Sapientia legis nummario pretio non est æstimanda. The wisdom of the law cannot be valued by money. Jenk. Cent. 168.

Sapientis judicis est cogitare tantum sibi esse permissum, quantum commissum et creditum. It is the duty of a wise judge to think so much only permitted to him as is committed and intrusted to him. 4 Inst. 163.

Satisfaction should be made to that fund which has sustained the loss. 4 Bouv. Inst. n. 3731.

Satius est petere fontes quam sectari rivulos. It is better to seek the fountain than to follow rivulets. 10 Co. 118.

Scienti et volenti non fit injuria. A wrong is not done to one who knows and assents to it. Bract. 20.

Scientia sciolorum est mixta ignorantia. The knowledge of matterers is mixed ignorance, 8 Co. 169.

Scientia utrinque par pares contrahentes facit. Equal knowledge on both sides makes the contracting parties equal. 3 Burr, 1910; L. B. 2 Q. B, 589; Broom, Max. 772, 792, n.

Scire debes cum quo contrahis. You ought to know with whom you deal. 11 M. & W. 405, 632; 13 id. 171.

Scire et scire debere æquiparantur in jure. To know a thing, and to be bound to know it, are regarded in law as equivalent. Trayner, Max. 551.

Scire leges, non hoc est verba earum tenere, sed vim et potestatem. To know the laws, is not to observe their mere words, but their force and power. Dig. 1. 3. 17,

Scire proprie est rem ratione et per causam cognoscere. To know properly is to know a thing by its cause and in its reason. Co. Litt. 183.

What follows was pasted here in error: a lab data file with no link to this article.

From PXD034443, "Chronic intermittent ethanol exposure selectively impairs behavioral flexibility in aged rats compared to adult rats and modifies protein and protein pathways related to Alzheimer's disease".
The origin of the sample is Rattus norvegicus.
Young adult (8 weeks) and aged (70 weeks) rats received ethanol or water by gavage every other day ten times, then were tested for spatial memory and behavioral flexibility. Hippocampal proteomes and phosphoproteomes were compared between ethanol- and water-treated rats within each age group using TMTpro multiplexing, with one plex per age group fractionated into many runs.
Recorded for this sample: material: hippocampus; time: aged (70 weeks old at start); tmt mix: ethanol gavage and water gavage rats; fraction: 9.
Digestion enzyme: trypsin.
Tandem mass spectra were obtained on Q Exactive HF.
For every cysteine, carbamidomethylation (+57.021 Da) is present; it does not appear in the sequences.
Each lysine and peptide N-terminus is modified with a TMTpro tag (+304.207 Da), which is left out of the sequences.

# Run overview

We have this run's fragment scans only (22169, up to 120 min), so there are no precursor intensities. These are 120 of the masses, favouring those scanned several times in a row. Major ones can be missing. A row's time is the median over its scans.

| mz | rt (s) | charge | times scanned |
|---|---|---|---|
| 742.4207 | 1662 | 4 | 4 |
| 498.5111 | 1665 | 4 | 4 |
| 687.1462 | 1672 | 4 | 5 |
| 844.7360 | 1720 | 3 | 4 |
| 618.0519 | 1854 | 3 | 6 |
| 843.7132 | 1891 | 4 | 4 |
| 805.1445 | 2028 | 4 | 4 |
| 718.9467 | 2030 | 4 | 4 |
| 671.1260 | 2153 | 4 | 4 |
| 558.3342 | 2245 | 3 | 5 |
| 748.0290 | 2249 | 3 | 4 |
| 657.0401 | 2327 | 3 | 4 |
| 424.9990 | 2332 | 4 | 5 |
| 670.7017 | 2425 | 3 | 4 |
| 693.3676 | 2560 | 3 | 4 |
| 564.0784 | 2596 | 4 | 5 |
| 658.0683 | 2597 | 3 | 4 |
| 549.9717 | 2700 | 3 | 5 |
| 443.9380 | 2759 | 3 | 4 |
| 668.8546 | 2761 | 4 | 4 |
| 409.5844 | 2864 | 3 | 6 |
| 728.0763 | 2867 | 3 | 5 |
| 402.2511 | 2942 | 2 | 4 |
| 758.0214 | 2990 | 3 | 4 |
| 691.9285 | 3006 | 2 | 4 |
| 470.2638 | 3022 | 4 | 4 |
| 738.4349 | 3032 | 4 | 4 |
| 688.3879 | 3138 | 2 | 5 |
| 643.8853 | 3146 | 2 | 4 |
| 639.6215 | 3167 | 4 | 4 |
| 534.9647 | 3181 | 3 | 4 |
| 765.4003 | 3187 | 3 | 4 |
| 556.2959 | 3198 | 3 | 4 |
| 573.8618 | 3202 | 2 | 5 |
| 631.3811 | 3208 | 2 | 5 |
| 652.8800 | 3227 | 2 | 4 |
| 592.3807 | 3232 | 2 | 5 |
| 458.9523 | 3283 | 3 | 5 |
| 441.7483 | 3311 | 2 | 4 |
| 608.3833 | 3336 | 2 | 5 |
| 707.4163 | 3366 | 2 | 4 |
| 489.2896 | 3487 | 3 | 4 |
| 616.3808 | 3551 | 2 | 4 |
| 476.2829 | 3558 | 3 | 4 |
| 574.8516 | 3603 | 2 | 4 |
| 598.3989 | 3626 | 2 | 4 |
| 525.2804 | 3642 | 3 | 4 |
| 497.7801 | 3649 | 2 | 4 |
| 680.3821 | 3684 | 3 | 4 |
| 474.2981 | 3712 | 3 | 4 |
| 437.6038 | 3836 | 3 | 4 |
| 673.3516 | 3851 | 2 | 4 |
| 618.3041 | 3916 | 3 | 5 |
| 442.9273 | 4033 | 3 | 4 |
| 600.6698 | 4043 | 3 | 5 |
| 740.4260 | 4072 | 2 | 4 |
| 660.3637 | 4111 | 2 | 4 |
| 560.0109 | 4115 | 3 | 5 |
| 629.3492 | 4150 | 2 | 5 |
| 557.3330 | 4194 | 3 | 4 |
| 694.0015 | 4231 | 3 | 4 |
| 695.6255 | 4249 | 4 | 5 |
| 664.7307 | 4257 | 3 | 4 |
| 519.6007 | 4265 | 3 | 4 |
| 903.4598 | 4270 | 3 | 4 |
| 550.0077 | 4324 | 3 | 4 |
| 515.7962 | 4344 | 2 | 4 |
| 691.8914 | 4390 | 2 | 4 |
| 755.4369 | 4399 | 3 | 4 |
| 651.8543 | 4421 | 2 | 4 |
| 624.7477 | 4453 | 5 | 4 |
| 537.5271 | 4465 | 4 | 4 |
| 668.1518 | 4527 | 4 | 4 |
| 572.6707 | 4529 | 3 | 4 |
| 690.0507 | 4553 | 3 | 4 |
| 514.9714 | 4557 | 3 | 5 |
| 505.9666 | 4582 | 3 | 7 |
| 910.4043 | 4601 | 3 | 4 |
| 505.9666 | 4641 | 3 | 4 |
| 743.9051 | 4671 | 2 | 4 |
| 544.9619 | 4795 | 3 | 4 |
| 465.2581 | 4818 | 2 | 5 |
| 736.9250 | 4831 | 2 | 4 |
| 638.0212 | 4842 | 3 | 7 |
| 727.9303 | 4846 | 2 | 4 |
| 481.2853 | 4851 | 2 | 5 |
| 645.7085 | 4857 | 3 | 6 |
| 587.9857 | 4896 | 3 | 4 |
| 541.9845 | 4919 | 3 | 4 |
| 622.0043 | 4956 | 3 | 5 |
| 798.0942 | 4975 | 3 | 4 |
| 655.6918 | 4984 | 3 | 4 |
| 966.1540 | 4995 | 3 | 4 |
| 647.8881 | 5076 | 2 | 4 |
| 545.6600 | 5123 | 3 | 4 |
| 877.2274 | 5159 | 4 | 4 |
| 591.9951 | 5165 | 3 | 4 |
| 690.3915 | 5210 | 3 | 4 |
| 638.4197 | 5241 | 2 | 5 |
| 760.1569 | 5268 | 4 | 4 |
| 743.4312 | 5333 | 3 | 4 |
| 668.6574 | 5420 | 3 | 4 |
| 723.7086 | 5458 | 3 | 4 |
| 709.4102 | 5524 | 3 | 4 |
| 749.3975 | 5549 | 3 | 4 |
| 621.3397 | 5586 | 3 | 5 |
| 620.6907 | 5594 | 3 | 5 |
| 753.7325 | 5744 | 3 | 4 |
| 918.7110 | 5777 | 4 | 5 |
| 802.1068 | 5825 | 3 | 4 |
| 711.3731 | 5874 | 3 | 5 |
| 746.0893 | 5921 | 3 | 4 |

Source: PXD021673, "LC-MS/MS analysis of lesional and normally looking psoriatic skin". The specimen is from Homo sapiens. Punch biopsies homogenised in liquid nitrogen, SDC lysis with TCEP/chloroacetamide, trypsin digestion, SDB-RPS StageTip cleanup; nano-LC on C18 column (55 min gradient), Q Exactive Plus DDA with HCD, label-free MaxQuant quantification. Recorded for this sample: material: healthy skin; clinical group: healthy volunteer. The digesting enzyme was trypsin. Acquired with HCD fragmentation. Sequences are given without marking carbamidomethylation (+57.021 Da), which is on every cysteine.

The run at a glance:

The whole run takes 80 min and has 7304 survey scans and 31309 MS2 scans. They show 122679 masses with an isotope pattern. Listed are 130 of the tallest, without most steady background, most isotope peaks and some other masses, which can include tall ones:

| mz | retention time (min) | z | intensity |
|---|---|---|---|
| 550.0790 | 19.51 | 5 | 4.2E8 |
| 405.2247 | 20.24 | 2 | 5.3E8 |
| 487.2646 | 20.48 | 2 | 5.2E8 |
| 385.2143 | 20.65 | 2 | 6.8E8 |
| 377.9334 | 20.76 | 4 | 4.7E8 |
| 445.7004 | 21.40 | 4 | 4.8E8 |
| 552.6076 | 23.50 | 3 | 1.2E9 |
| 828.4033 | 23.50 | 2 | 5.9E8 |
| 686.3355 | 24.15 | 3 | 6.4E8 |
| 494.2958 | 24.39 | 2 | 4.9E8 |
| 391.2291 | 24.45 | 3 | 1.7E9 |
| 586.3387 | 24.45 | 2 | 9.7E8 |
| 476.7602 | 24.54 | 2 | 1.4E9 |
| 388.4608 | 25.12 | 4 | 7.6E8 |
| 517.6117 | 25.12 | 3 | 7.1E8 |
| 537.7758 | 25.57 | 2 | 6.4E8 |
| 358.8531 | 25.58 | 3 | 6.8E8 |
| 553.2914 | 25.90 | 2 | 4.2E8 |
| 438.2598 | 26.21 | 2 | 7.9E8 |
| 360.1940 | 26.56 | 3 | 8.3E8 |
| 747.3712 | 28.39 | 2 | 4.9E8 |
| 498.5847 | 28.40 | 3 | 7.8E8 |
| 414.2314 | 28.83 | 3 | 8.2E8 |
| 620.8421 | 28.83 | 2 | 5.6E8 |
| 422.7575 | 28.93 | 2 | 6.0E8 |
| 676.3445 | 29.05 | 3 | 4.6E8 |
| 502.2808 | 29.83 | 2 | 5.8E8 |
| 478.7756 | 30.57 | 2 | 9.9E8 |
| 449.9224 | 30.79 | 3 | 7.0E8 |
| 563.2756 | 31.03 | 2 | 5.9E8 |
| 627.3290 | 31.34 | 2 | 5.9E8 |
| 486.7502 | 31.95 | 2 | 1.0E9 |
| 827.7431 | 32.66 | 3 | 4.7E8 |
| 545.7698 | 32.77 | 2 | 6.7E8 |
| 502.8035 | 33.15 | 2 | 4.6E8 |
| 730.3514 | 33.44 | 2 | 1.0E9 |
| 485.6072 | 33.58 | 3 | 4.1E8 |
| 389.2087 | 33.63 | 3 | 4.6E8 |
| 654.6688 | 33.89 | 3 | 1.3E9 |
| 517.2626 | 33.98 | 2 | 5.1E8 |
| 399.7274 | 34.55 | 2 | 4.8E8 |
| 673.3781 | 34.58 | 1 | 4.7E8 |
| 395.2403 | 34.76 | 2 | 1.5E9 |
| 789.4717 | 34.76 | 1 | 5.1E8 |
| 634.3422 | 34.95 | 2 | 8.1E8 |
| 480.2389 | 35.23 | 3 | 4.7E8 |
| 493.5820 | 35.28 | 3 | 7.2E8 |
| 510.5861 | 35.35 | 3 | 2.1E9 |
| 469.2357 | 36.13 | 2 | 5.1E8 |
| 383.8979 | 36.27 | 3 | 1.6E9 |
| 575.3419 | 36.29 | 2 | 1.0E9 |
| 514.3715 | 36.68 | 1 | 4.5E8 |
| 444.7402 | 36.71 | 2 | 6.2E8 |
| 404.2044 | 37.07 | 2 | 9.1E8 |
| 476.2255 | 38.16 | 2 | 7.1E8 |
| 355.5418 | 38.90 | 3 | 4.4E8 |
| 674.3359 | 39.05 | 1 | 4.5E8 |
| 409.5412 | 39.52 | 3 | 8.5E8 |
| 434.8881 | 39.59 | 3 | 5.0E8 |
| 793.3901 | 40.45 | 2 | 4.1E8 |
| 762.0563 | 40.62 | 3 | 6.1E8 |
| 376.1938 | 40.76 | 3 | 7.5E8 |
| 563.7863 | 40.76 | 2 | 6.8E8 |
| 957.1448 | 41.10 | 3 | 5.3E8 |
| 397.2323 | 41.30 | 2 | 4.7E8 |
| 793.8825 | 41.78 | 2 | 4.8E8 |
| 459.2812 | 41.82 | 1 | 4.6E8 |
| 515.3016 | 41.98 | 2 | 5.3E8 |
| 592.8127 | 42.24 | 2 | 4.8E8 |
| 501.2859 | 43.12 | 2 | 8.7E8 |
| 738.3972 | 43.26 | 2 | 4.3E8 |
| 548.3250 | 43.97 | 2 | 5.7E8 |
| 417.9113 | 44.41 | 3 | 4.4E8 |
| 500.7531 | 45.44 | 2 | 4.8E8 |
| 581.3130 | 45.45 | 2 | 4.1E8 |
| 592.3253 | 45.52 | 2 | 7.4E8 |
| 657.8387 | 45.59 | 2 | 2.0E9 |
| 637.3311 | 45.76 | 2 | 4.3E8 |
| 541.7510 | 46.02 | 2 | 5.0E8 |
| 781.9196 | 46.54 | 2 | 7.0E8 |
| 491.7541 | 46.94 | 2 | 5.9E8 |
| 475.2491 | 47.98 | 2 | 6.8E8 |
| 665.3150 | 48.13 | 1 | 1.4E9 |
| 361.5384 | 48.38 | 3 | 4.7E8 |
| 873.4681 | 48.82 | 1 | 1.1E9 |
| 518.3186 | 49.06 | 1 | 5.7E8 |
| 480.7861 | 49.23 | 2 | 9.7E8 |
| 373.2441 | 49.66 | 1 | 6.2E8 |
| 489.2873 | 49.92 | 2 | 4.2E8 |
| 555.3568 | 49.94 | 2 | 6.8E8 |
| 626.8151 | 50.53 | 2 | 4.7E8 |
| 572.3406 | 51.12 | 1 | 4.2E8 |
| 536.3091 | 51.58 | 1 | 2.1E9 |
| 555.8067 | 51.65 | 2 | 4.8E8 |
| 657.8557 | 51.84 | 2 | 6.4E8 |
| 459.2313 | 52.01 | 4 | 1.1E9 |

Scribere est agere. To write is to act. 2 Rolle 89; 4 Bla. Com. 80; Broom, Max. 312, 967.

Scriptæ obligationes scriptis tolluntur, et nudi consensus obligatio contrario consensu dissolvitur. Written obligations are dissolved by writing, and the obligations of a naked agreement by a naked agreement to the contrary.

Secta est pugna civilis, sicut actores armantur actionibus, et quasi accinguntur gladiis, ita rei (e contra) muniuntur exceptionibus, et defenduntur quasi clypeis. A suit is a civil battle, as the plaintiffs are armed with actions and as it were girt with swords, so on the other hand the defendants are fortified with pleas, and defended as it were by shields. Hob. 20; Bract. 339 b.

Secta quæ scripto nititur a scripto variari non debet. A suit which relies upon a writing ought not to vary from the writing. Jenk. Cent. 65.

Secundum naturam est, commoda cujusque rei eum sequi, quem sequentur incommoda. It is natural that he who bears the charge of a thing should receive the profits. Dig, 50. 17. 10.